Monday, July 03, 2006

Tools of Opression - The Impact Of Guns On Women's Lives

This posting highlights a report on how small arms impact women and children.

The small arms trade is wickedly profitable dominated by wealthy westerners and has a devastating impact on the lives of women and children the world over. The report isn't overly long (76 pages,) it's comprehensive, a PDF, and it's available from here.

At the end of most of the chapters there are action points - things you personally can do organisations you can support campaigns they run and so on. Did you know that Amnesty have a specific campaign against violence against women? How much do you actually know about how gang culture impacts women? For example are American women at increased risk from gang members who signed up to serve the better to learn how to fight when they get home? What can we expect from those gang members. What happens to women after a conflict? (Answer: nothing good.)

The brutalizing effects of armed conflict do not disappear with the end of conflict. For returning combatants, both women and men, the transition from the violence of the frontline to home life can be extremely problematic. The return of male relatives, many traumatized and brutalized by the conflict, can bring violence directly into the home.

If men bring weapons home with them, the danger to women increases. A study in Northern Ireland showed that the increased availability of guns meant that more dangerous forms of violence were used against women in the home. SOS-Belgrade reported that men came back from fighting traumatized, angry and violent, and used the weapons they brought with them to threaten or harm women.

On this blog we focus especially on the fate of Iraqi women and children - how upset do you get at some of the photos we publish here? Are there legal obligations on combatants for protecting women and children? Yes there are actually and they don't just apply to soldiers and policemen:

"As a matter of customary law (law that is universally established to such an extent that it is binding on all states, whether or not they are bound by treaty law), basic human rights norms apply both to states and to armed groups within states, where they exercise de facto control over territory and take on responsibilities analogous to a government. Indeed, in a number of situations armed groups have expressly indicated their commitment to human rights principles. Some innovative approaches have been developed, by UNICEF (the UN Children’s Fund) in particular, to elicit commitments from some armed groups to abide by certain human rights norms, such as the UN Convention on the Rights of the Child.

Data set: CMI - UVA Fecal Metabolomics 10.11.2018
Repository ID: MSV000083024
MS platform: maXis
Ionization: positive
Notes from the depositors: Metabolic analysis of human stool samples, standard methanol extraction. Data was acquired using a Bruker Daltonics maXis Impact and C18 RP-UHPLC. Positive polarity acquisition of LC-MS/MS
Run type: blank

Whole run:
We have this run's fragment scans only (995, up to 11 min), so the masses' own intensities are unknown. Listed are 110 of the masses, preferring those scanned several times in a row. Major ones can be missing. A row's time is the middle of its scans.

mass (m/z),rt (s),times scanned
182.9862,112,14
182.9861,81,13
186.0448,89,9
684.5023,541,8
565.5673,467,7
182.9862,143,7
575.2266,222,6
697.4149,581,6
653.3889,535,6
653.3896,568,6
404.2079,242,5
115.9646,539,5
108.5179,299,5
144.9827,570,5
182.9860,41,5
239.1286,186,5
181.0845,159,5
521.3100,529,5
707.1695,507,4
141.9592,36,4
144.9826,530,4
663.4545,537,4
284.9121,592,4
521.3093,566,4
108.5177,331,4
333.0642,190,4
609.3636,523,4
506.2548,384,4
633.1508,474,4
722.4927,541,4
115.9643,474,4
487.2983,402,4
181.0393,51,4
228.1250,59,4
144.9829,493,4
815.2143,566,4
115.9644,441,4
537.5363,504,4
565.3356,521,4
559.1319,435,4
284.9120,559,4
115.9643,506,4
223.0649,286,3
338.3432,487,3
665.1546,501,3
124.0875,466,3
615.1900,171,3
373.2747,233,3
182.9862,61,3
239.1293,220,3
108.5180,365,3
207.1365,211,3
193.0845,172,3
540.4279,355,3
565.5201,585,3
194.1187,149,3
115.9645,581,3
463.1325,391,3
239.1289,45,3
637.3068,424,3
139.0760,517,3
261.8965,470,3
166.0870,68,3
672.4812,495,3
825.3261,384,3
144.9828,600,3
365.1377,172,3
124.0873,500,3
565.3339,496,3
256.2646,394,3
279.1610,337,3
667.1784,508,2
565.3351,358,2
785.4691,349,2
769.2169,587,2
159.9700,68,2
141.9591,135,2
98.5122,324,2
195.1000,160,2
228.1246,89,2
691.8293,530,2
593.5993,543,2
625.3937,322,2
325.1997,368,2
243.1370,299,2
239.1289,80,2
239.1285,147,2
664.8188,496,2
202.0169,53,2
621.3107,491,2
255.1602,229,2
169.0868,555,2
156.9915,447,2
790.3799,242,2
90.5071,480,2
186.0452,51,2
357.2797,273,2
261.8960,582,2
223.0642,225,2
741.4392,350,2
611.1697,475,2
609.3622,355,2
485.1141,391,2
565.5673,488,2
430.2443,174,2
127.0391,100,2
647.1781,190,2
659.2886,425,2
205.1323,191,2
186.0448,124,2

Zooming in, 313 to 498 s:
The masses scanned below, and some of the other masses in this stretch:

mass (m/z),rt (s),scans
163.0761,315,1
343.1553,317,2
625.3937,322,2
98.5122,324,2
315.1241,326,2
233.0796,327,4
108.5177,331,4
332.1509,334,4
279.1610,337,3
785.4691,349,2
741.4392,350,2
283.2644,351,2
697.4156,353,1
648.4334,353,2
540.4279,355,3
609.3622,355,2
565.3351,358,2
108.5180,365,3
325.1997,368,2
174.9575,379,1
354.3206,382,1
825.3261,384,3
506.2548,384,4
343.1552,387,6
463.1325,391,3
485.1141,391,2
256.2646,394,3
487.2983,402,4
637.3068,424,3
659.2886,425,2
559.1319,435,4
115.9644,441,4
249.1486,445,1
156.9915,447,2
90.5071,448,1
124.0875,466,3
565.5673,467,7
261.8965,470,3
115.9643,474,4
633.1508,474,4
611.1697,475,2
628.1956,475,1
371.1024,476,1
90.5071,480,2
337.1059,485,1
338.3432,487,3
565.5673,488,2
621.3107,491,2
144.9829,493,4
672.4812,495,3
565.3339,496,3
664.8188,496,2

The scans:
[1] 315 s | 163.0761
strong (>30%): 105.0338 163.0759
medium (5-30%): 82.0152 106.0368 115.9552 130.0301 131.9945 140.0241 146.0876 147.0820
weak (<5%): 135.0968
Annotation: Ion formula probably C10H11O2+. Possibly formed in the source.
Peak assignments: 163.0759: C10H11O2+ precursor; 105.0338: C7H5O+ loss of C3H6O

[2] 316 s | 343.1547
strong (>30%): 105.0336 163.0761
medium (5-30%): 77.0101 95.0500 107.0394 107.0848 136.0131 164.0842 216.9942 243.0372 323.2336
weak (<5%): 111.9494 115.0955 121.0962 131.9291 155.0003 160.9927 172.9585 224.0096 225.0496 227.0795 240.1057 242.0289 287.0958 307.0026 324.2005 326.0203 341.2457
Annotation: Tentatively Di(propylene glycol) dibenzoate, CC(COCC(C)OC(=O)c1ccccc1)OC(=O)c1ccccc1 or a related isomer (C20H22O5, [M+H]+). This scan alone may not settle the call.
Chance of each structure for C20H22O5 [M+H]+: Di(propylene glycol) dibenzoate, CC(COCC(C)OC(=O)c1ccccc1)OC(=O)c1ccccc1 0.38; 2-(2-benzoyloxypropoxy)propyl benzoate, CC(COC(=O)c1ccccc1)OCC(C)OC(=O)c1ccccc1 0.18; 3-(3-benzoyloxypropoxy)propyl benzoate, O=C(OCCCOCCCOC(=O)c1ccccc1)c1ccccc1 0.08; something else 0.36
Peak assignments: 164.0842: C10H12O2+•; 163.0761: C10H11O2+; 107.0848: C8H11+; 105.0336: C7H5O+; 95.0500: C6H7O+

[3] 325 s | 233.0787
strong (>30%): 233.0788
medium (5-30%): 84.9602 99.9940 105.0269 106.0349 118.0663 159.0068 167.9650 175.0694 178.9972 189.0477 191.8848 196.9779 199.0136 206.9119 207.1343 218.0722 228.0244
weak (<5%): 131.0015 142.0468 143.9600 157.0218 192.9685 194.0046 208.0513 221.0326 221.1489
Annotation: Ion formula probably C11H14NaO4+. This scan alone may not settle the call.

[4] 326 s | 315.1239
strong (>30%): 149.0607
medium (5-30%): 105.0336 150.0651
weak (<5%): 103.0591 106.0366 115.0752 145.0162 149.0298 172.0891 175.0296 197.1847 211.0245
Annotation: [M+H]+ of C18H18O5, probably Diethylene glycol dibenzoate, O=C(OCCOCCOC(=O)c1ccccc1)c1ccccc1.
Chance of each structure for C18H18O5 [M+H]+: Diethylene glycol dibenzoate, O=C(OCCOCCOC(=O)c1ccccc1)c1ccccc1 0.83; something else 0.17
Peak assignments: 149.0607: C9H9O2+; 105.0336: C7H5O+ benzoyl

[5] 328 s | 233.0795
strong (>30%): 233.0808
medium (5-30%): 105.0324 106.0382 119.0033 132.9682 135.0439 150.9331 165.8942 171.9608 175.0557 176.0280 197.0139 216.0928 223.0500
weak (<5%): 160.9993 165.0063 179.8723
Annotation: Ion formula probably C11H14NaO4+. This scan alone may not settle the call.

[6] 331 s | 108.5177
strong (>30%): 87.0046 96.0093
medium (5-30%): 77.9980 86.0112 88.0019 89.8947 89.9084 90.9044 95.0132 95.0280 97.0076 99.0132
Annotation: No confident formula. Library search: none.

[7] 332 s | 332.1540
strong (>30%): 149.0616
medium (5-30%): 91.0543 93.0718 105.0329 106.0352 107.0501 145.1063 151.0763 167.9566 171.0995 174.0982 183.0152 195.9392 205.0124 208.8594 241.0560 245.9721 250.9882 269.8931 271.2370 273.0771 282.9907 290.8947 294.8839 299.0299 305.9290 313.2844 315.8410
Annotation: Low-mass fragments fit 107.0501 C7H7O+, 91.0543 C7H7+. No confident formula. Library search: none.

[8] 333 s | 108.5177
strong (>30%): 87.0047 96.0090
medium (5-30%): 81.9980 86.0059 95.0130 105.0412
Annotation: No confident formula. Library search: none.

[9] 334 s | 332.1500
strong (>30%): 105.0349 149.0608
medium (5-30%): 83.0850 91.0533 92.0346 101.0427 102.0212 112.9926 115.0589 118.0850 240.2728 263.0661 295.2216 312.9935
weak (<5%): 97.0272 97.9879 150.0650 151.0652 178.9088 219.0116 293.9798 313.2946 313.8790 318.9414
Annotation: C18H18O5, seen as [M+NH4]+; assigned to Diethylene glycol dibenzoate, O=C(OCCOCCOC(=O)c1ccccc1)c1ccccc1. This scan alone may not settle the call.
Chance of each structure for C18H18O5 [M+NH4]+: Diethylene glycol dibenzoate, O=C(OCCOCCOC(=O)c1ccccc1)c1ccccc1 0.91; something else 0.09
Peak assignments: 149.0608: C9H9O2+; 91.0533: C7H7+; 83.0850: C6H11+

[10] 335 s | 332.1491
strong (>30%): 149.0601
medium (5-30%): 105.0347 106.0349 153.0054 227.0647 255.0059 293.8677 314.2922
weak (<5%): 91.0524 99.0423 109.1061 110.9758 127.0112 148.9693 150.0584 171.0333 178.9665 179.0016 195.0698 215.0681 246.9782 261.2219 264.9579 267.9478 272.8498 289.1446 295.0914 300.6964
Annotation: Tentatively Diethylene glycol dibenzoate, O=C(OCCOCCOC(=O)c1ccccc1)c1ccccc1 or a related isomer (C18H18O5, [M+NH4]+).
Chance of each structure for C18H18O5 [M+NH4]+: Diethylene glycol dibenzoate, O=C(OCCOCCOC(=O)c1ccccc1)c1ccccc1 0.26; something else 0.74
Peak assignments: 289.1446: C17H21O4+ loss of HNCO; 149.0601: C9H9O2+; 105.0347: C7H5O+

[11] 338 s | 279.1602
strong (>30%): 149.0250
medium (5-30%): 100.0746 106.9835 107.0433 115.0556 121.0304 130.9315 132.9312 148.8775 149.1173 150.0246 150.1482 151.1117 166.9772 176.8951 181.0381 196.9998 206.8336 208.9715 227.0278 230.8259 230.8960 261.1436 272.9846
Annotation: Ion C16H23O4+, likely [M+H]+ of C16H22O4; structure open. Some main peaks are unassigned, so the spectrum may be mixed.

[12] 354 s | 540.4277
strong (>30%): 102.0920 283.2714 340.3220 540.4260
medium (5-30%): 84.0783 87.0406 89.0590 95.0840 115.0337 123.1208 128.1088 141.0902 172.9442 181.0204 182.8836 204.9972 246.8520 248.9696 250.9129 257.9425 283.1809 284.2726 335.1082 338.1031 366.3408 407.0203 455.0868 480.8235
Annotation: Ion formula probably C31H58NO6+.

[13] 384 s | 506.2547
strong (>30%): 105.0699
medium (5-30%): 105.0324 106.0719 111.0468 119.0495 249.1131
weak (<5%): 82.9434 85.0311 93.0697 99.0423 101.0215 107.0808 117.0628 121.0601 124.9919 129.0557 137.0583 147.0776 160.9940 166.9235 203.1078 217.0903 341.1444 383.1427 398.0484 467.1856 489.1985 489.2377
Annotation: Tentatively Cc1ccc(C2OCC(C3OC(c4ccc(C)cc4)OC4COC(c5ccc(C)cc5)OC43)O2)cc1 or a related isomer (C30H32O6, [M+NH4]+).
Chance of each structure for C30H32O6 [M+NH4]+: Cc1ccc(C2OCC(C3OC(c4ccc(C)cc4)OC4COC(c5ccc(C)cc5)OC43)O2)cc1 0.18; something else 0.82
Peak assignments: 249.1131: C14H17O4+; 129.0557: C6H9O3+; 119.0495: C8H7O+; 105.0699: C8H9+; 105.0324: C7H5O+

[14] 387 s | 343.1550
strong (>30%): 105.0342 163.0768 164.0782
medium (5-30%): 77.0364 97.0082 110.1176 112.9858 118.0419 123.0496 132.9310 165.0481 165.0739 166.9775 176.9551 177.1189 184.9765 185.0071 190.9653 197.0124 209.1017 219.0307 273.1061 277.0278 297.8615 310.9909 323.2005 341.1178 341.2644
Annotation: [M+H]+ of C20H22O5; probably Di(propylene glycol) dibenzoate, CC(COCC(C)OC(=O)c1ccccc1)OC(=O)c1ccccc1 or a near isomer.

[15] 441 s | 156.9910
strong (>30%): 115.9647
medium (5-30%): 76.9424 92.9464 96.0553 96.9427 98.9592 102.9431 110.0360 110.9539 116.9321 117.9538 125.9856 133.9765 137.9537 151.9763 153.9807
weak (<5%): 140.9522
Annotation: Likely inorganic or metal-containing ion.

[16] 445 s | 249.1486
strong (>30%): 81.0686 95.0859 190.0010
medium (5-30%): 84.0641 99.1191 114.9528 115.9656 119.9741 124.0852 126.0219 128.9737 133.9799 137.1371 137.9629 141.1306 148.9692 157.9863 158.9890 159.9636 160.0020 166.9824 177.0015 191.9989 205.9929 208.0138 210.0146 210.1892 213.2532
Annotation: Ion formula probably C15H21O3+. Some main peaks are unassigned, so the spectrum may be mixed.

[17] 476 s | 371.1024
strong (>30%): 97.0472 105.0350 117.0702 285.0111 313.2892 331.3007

Article 3 common to all four Geneva Conventions applies in all cases of armed conflict and reflects customary international law. Under it, armed groups, no less than governments, must never target civilians, take hostages, or inflict torture or other cruel, inhuman or degrading treatment. More detailed rules for noninternational armed conflicts are included in Additional Protocol II to the Geneva Conventions. Some armed groups have taken it upon themselves to respect rules of international humanitarian law. Whether or not an armed group has made a specific commitment, individual members of an armed group can and must be held criminally responsible for war crimes, crimes against humanity, genocide or other serious human rights violations. The adoption of the Rome Statute of the International Criminal Court in 1998 has greatly enhanced the prospects for a world where those who have committed such crimes, whether in the service of governments or of armed groups, will no longer be able to escape justice. [Page 50]"

Here's a list of the chapter headings and page numbers for easy navigation:


  1. Introduction 2 - Women, men and guns 3

  2. Armed violence against women in the home 10

  3. Law enforcers, guns and violence against women 22

  4. Gangs, guns and gender 28

  5. Guns ratchet up the level of violence against women 28

  6. Crimes against women in armed conflict 36

  7. The aftermath of war 44

  8. Legal background: the international framework 48

  9. The way forward 58 What can you do about it? 58

I don't plan on writing here often, I prefer to help out with the research and the technical end of things. But while the cat's away I might as well give you some something to read :-)



Declan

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